When I was a kid there was a philosophical quandary that would keep me up late at night. I spent an inordinate amount of time contemplating whether things tasted the same to everyone or if everyone tasted things differently. For instance, when someone described something as salty and I would taste it and agree that it was salty did it mean that we perceived saltiness the same way? This really bothered me. It seemed that while a piece of food might contain the same amount of saltiness, we all either perceived saltiness in a different way or else there must be some inherent quality within us that determined whether or not we liked saltiness. After all, it was blatantly we obvious to my young self that we didn’t all like the same food. My mom would assure me that tastes change as one gets older and that I might one day discover that I liked something I did not currently like. So one’s perception of taste did not even remain constant throughout one’s life. This of course introduced a fair amount of skepticism into my young brain. Long before I ever considered whether or not self doubt might be a tragic consequence of sexism or read about the philosophy of David Hume, I was skeptical that our senses could provide us with an accurate picture of reality. The fact that taste was always the sense that I fixated on probably meant that I was always obsessed with food.
The taste question continued to bug me throughout my life. Even when I learned that there were taste buds and that how you tasted things might have something to do with how many of those buds you had in particular parts of your mouth, this didn’t solve the problem for me. Sure, some people might perceive a stronger sense of saltiness than others and therefore because they had more taste buds on the salty side of their tongue not like as much salt. It made sense in the same sense that some people are colorblind or deaf in certain frequencies. But this did not really answer the burning philosophical question that always played in my head. When we talked about the taste of salt, how could we be sure that we perceived it the same way? Even if two people had the exact same number of taste buds, it could not be deduced that salty was the exact same sensation to each of them. How I perceive salty could still be entirely different than how another person perceived it. Therefore when we described salty, we would not be in essence talking about the same sensation, even though we were describing the same experience. And even if we add in the complexities of brain chemistry, we are still just adding more layers to the same basic question: do we have the ability to accurately perceive objects as they are?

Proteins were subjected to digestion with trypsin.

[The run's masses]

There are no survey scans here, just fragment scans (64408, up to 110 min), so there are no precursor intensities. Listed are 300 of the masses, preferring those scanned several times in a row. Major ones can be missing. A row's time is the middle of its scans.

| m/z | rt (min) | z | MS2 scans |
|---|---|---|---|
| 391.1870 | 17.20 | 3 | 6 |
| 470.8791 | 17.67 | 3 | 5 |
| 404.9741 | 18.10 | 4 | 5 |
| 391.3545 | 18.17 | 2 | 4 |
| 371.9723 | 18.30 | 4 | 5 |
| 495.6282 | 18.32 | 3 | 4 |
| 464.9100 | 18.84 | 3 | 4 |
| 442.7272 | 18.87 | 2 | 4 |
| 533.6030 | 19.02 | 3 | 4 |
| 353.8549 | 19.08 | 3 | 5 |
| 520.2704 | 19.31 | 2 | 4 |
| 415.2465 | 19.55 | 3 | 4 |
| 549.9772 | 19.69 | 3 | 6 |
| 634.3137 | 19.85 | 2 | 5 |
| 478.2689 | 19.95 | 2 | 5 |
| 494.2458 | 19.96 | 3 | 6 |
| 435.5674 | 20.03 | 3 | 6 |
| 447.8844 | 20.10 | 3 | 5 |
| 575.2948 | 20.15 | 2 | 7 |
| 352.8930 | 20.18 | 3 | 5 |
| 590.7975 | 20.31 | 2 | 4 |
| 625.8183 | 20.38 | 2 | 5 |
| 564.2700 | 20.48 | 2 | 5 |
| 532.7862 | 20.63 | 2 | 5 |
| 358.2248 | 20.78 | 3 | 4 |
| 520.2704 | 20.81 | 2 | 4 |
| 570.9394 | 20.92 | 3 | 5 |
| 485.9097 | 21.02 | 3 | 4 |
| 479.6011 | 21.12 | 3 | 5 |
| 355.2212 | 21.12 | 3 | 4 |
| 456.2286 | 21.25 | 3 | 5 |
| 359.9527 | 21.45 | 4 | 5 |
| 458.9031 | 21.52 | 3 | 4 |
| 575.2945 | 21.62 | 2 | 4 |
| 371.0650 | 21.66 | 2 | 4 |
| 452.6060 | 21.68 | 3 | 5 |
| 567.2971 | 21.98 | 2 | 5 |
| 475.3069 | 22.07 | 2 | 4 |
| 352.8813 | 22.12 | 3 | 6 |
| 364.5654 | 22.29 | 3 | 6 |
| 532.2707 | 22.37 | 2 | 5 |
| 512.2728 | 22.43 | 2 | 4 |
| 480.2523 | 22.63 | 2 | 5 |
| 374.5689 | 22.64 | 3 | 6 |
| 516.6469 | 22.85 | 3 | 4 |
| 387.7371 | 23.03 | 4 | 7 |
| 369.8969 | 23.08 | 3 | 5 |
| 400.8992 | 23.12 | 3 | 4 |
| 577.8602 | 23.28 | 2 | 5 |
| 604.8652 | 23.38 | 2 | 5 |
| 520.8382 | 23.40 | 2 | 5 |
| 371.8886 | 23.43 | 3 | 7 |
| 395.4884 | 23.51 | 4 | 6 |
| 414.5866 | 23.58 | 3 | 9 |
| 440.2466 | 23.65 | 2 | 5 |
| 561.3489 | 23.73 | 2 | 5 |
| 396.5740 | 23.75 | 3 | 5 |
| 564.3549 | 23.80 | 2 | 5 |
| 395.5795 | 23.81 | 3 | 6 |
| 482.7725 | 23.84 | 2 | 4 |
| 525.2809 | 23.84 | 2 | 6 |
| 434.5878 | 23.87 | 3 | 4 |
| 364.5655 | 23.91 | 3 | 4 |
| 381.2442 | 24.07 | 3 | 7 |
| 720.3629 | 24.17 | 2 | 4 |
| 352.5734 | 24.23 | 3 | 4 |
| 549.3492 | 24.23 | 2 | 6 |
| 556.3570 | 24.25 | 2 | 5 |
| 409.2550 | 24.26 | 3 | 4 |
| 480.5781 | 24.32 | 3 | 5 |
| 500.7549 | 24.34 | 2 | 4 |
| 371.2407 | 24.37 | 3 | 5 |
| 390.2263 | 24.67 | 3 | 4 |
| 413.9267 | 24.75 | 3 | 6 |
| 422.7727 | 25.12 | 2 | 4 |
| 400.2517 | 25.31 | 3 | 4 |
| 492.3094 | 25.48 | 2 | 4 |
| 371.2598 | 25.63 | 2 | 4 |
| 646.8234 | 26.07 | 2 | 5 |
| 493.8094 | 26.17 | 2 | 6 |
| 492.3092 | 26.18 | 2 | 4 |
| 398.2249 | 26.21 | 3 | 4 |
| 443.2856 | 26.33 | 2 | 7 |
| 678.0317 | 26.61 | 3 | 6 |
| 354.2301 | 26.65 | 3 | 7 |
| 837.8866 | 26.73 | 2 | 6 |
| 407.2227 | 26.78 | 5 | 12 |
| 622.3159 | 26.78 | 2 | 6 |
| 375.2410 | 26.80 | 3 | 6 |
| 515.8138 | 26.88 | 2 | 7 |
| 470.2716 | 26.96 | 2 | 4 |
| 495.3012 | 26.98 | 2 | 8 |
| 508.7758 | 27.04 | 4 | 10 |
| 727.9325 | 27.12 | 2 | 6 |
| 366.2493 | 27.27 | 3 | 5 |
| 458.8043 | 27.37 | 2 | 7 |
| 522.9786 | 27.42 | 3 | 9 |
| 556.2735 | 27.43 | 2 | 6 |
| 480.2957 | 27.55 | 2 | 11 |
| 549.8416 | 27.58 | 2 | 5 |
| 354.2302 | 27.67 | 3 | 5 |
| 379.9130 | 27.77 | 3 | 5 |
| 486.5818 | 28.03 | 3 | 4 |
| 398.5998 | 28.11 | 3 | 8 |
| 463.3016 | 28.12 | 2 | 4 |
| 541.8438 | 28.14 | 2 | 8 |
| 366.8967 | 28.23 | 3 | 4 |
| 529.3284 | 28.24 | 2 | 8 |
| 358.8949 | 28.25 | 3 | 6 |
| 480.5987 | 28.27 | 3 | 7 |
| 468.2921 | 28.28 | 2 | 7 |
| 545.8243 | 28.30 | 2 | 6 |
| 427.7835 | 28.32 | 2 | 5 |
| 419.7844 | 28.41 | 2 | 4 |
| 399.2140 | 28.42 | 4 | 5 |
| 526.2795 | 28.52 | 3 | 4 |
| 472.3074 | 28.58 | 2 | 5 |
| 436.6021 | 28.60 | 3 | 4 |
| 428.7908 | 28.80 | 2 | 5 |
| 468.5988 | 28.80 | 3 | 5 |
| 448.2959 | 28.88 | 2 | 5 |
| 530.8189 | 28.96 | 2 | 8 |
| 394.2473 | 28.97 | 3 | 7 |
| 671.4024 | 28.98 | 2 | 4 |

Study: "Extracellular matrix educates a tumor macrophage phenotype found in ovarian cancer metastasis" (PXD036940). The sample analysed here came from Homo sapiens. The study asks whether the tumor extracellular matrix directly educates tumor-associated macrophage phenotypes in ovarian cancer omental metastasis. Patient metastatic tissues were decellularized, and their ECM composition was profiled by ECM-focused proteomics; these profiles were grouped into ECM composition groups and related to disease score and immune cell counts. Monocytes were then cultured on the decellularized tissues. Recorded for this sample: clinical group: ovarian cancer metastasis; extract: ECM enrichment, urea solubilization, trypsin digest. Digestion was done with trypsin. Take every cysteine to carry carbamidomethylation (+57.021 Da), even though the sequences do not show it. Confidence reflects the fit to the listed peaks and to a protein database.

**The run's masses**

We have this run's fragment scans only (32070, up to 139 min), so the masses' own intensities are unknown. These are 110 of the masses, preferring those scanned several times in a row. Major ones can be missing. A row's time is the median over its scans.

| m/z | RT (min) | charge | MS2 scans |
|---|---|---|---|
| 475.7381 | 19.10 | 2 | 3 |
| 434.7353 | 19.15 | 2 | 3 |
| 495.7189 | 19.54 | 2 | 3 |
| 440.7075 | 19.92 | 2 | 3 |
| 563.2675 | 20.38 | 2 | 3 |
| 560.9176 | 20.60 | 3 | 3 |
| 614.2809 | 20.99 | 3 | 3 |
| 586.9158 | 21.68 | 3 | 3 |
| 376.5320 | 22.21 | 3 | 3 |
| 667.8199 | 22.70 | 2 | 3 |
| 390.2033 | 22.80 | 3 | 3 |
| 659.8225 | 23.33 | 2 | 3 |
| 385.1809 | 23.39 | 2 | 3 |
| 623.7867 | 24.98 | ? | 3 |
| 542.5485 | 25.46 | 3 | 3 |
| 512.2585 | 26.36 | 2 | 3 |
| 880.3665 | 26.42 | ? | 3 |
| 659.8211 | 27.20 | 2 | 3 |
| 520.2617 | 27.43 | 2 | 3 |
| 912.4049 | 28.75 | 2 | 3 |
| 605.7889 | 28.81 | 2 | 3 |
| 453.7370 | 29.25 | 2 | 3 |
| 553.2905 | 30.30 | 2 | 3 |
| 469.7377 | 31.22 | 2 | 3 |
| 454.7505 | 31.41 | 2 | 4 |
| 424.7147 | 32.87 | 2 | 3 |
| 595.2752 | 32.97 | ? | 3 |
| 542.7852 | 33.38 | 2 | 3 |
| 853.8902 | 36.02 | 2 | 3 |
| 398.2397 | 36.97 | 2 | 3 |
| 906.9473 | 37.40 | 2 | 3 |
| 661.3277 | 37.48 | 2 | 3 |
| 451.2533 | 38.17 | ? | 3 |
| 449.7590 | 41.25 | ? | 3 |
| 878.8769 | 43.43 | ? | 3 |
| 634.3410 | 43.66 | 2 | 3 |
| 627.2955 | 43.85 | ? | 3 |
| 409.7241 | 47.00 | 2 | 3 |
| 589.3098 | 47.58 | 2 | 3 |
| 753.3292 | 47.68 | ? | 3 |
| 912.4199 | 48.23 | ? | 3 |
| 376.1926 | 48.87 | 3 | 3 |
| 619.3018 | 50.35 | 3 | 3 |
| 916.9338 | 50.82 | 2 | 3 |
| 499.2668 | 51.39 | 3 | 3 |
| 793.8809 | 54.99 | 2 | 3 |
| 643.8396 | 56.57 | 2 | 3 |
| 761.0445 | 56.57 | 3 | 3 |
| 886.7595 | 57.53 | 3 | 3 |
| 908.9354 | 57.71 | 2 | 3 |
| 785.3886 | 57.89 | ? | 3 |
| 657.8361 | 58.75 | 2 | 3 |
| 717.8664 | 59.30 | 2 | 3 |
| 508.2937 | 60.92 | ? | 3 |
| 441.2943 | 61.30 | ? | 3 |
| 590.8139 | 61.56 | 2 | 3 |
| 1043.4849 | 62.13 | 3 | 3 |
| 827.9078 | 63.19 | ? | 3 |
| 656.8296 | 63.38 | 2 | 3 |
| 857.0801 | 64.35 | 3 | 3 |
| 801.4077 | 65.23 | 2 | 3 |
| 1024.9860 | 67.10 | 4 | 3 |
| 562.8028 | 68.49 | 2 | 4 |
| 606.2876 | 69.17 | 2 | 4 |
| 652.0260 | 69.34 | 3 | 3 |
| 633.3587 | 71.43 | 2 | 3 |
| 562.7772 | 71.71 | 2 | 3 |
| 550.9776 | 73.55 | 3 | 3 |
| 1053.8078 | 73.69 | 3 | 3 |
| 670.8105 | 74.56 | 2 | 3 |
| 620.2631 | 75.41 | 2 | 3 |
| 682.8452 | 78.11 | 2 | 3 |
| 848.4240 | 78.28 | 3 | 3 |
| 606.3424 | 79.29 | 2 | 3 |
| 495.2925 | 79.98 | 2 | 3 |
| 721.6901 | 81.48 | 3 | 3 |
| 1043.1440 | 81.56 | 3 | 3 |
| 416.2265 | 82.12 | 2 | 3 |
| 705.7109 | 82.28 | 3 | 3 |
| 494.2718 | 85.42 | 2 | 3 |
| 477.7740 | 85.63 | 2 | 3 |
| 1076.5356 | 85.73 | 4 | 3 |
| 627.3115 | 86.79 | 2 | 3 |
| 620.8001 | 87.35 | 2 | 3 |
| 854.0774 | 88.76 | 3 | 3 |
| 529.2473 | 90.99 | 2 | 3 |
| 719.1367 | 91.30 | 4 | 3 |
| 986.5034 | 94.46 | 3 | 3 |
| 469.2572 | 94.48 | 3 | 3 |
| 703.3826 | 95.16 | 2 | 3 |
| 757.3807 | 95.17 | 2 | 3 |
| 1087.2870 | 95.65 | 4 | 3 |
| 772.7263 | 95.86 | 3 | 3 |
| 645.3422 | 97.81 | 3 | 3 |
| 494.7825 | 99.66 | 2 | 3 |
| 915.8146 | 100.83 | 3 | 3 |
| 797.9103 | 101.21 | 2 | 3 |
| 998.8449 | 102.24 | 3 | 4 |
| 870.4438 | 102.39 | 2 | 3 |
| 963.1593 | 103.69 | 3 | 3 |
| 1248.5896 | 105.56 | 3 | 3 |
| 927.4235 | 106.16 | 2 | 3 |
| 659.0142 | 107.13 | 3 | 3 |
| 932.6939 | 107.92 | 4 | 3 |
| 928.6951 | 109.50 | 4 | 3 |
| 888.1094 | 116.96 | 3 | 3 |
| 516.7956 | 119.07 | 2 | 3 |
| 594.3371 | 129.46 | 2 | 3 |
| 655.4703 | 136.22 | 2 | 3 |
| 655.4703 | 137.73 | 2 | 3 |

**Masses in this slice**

I would always come to the conclusion that we could not. We could have several different people taste the soup pot and come to the conclusion that it was too salty or that it needed salt and we could then enjoy the soup. But we couldn’t conclude that we all perceived saltiness in the exact same way. This did not mean that there was no relationship between the reality that our words described and the external reality of saltiness. There had to be some relationship between what people meant when they said “salty” and what we tasted. There could even be a fairly common consensus on how much salt tasted good and what things tasted good with the salt. We could just never be sure that the essence of each person’s experience with salt was the same. We could experience salt, but we could not actually know the reality of salt. This did not even mean that there was not an absolute quality of saltiness. My young brain would conclude that objects had actual qualities, but that human beings could not accurately perceive those qualities or ever be certain that we were.
I was fascinated by the concept of sensory doubt in general. In high school, I conjured an alien character for a story whose favorite colors were beltekan and uzop – colors he could see that the human eye could not. I wrote a science fiction story in which the entire Earth was destroyed by Venusians because the Venusians concluded there was no life on Earth since they did not have the same senses we did. They communicated by a complex language of chemical emissions and because their ecosystem was vastly different, they concluded that Earth was incapable of supporting life.
When people would say that they had encounters with the demonic I was always curious. I was both terribly skeptical because I had no such encounters, but always open to the possibility that they could exist and that I just did not have whatever sense perceived them. When a friend told me she could see auras, my attitude was much the same. Maybe she could, but I still wasn’t sure I believed in auras. And when it came to believing in God, it was because I could never imagine away the presence I felt to be God. Of course it occurred to me that it might be that all the chemicals in my brain are the product of evolution because it was advantageous to believe in God. I mean, it’s a natural question when you’ve lived your whole life doubting all senses that belong to everyone while simultaneously wondering if there are entire dimensions we can’t perceive. Yet trying to imagine away God was like trying to ignore the salt in the soup.